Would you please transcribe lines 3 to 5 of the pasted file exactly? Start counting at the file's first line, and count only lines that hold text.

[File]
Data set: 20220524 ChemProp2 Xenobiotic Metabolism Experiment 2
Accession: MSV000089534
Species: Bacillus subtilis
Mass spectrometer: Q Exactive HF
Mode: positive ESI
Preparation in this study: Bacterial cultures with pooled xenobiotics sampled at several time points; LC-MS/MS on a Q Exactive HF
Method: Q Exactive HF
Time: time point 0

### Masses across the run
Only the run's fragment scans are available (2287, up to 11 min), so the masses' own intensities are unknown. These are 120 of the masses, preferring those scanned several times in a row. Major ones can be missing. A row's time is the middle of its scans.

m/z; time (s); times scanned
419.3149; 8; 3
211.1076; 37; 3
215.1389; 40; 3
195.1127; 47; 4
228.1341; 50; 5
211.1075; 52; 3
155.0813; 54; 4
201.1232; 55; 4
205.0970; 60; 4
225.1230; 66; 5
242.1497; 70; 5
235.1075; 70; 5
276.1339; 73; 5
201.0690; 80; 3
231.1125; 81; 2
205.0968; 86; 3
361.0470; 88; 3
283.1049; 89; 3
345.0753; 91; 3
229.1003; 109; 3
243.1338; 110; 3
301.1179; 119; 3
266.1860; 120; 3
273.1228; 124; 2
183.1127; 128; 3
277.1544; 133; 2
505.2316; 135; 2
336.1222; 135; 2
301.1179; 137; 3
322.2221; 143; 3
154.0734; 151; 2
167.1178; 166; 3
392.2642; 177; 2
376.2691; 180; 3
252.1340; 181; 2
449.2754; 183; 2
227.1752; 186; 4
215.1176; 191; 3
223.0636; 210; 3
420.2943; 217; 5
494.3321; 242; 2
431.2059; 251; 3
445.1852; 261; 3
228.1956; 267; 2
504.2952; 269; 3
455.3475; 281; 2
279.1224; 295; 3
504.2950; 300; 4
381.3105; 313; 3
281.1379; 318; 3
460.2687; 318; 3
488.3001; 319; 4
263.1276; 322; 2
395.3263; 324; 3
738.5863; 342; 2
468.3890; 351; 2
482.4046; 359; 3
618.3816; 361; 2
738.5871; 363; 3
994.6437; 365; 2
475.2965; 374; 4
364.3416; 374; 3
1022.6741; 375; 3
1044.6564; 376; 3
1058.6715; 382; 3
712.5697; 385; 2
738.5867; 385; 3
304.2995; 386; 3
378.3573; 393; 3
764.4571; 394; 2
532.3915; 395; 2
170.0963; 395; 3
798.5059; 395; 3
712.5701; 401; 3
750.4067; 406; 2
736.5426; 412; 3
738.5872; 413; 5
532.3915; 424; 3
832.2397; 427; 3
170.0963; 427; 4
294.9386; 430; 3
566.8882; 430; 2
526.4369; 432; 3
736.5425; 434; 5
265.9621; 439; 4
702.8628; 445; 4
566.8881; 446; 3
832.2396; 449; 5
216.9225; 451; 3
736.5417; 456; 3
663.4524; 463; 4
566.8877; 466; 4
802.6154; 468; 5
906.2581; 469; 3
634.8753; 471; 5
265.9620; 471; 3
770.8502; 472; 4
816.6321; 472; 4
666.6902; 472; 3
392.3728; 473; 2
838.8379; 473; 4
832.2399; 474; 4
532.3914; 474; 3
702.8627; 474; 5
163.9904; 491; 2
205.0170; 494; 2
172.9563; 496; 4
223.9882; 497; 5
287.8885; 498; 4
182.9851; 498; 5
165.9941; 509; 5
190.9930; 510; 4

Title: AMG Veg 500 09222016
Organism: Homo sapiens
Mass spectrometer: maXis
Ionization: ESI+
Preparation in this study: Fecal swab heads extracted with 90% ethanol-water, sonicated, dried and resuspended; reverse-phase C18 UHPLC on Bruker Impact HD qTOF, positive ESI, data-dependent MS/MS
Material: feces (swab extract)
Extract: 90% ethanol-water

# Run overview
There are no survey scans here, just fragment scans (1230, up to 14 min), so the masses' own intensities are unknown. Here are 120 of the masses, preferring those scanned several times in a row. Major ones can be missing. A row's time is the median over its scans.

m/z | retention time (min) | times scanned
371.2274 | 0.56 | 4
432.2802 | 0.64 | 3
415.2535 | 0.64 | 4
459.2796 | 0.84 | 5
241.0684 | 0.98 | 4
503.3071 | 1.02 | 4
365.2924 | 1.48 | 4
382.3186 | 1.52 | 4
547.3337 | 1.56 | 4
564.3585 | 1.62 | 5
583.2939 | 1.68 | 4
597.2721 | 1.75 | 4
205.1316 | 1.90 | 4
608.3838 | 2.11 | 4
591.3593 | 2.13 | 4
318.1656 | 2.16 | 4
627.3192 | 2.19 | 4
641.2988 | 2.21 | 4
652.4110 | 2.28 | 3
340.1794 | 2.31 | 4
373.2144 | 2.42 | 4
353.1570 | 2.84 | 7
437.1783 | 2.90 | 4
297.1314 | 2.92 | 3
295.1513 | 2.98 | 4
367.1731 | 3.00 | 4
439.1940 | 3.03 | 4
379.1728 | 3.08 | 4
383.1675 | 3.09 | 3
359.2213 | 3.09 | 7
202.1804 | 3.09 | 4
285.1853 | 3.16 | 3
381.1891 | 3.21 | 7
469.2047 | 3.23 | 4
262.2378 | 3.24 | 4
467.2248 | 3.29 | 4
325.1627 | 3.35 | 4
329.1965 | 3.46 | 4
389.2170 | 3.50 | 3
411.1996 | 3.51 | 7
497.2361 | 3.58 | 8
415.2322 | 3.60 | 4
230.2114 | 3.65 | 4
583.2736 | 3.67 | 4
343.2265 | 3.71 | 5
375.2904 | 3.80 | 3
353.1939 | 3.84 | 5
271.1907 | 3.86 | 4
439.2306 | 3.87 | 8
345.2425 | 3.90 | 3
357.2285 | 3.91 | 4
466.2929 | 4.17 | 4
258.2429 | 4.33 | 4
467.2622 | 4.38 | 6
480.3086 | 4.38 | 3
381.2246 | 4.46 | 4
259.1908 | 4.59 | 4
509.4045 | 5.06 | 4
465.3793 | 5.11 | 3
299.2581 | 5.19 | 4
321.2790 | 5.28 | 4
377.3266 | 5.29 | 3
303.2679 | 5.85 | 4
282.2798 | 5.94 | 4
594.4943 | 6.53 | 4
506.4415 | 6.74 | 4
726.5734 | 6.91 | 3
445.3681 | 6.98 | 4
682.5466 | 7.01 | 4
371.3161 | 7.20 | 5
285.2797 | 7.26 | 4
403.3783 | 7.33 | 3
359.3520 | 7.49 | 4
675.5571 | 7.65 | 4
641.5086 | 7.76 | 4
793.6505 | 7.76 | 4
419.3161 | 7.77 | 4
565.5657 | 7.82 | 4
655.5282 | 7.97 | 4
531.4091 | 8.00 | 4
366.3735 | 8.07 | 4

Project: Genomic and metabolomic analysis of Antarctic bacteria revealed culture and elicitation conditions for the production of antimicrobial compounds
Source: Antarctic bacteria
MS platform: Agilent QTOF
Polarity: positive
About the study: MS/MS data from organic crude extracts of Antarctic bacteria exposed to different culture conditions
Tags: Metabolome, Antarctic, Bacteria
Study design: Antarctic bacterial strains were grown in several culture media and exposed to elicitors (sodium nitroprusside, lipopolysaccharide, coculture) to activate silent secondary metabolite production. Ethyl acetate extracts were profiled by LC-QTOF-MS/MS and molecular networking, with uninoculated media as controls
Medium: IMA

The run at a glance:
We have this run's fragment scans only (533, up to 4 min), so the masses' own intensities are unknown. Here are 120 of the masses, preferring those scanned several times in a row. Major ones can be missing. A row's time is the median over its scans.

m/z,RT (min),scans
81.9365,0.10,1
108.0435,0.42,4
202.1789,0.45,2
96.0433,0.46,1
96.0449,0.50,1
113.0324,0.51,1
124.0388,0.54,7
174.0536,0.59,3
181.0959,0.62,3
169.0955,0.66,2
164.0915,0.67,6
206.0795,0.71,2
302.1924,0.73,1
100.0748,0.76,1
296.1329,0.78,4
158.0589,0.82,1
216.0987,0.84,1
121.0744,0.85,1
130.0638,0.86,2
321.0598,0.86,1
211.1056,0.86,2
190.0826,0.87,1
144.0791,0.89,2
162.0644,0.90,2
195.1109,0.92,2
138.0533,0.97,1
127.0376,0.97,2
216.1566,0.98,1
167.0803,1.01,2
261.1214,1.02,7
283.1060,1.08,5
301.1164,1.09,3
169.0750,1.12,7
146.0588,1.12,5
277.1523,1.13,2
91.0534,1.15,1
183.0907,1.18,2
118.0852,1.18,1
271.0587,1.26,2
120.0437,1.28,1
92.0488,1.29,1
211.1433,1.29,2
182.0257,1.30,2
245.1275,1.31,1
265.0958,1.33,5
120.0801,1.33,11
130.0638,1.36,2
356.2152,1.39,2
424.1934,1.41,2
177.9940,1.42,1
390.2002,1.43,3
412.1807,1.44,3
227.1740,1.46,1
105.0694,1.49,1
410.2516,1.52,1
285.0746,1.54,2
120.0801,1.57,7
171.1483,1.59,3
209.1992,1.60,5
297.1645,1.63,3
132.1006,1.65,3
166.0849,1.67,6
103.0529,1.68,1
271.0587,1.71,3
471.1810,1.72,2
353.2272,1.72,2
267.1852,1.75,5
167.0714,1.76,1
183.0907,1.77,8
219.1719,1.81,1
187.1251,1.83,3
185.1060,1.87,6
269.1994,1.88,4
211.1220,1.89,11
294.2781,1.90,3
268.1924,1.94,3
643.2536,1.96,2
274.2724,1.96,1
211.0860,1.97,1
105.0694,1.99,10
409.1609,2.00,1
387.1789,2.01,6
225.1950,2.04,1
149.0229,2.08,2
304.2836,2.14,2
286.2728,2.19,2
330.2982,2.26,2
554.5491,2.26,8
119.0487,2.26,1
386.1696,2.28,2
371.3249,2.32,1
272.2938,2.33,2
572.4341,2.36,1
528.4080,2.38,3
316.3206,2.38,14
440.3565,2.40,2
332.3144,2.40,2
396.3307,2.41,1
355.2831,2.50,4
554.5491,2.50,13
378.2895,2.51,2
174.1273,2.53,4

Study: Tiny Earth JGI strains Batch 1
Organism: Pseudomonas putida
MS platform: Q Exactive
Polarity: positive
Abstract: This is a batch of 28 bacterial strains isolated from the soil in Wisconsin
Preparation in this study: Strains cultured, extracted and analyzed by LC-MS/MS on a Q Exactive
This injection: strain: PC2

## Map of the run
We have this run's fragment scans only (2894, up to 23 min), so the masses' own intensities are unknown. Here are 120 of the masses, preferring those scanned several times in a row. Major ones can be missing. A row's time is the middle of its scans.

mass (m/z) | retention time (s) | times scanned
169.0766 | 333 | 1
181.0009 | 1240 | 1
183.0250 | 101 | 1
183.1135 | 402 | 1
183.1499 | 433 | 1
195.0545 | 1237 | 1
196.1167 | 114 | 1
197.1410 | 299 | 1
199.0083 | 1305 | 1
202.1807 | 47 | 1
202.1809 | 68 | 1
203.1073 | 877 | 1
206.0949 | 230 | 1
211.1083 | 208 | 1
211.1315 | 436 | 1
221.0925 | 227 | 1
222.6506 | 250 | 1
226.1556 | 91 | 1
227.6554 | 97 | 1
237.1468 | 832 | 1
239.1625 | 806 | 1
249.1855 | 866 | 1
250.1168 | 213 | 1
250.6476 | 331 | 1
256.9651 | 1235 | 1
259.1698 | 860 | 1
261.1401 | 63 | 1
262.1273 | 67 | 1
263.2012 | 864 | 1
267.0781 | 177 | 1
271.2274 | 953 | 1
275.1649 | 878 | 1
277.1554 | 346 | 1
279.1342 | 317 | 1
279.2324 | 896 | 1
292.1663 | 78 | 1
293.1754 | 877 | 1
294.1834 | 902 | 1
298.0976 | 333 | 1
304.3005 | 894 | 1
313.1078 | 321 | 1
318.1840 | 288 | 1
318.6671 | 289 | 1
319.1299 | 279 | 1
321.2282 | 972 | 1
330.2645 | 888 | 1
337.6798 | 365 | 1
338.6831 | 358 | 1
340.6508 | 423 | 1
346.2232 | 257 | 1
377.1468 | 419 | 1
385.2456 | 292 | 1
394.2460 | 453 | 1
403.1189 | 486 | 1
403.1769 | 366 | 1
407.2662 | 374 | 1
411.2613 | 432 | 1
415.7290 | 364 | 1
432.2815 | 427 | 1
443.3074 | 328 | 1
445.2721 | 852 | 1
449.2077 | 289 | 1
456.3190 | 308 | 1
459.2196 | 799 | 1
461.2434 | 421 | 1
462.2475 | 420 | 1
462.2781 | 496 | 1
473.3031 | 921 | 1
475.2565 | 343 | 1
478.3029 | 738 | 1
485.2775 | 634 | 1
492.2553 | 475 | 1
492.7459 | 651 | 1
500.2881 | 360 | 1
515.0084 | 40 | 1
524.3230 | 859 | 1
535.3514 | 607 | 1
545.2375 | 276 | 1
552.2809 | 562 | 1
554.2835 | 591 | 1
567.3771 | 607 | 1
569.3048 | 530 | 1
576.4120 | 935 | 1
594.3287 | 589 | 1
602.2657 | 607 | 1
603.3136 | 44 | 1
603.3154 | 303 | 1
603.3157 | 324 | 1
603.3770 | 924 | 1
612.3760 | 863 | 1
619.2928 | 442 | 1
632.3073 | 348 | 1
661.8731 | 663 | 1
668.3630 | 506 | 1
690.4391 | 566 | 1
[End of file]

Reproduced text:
Species: Bacillus subtilis
Mass spectrometer: Q Exactive HF
Mode: positive ESI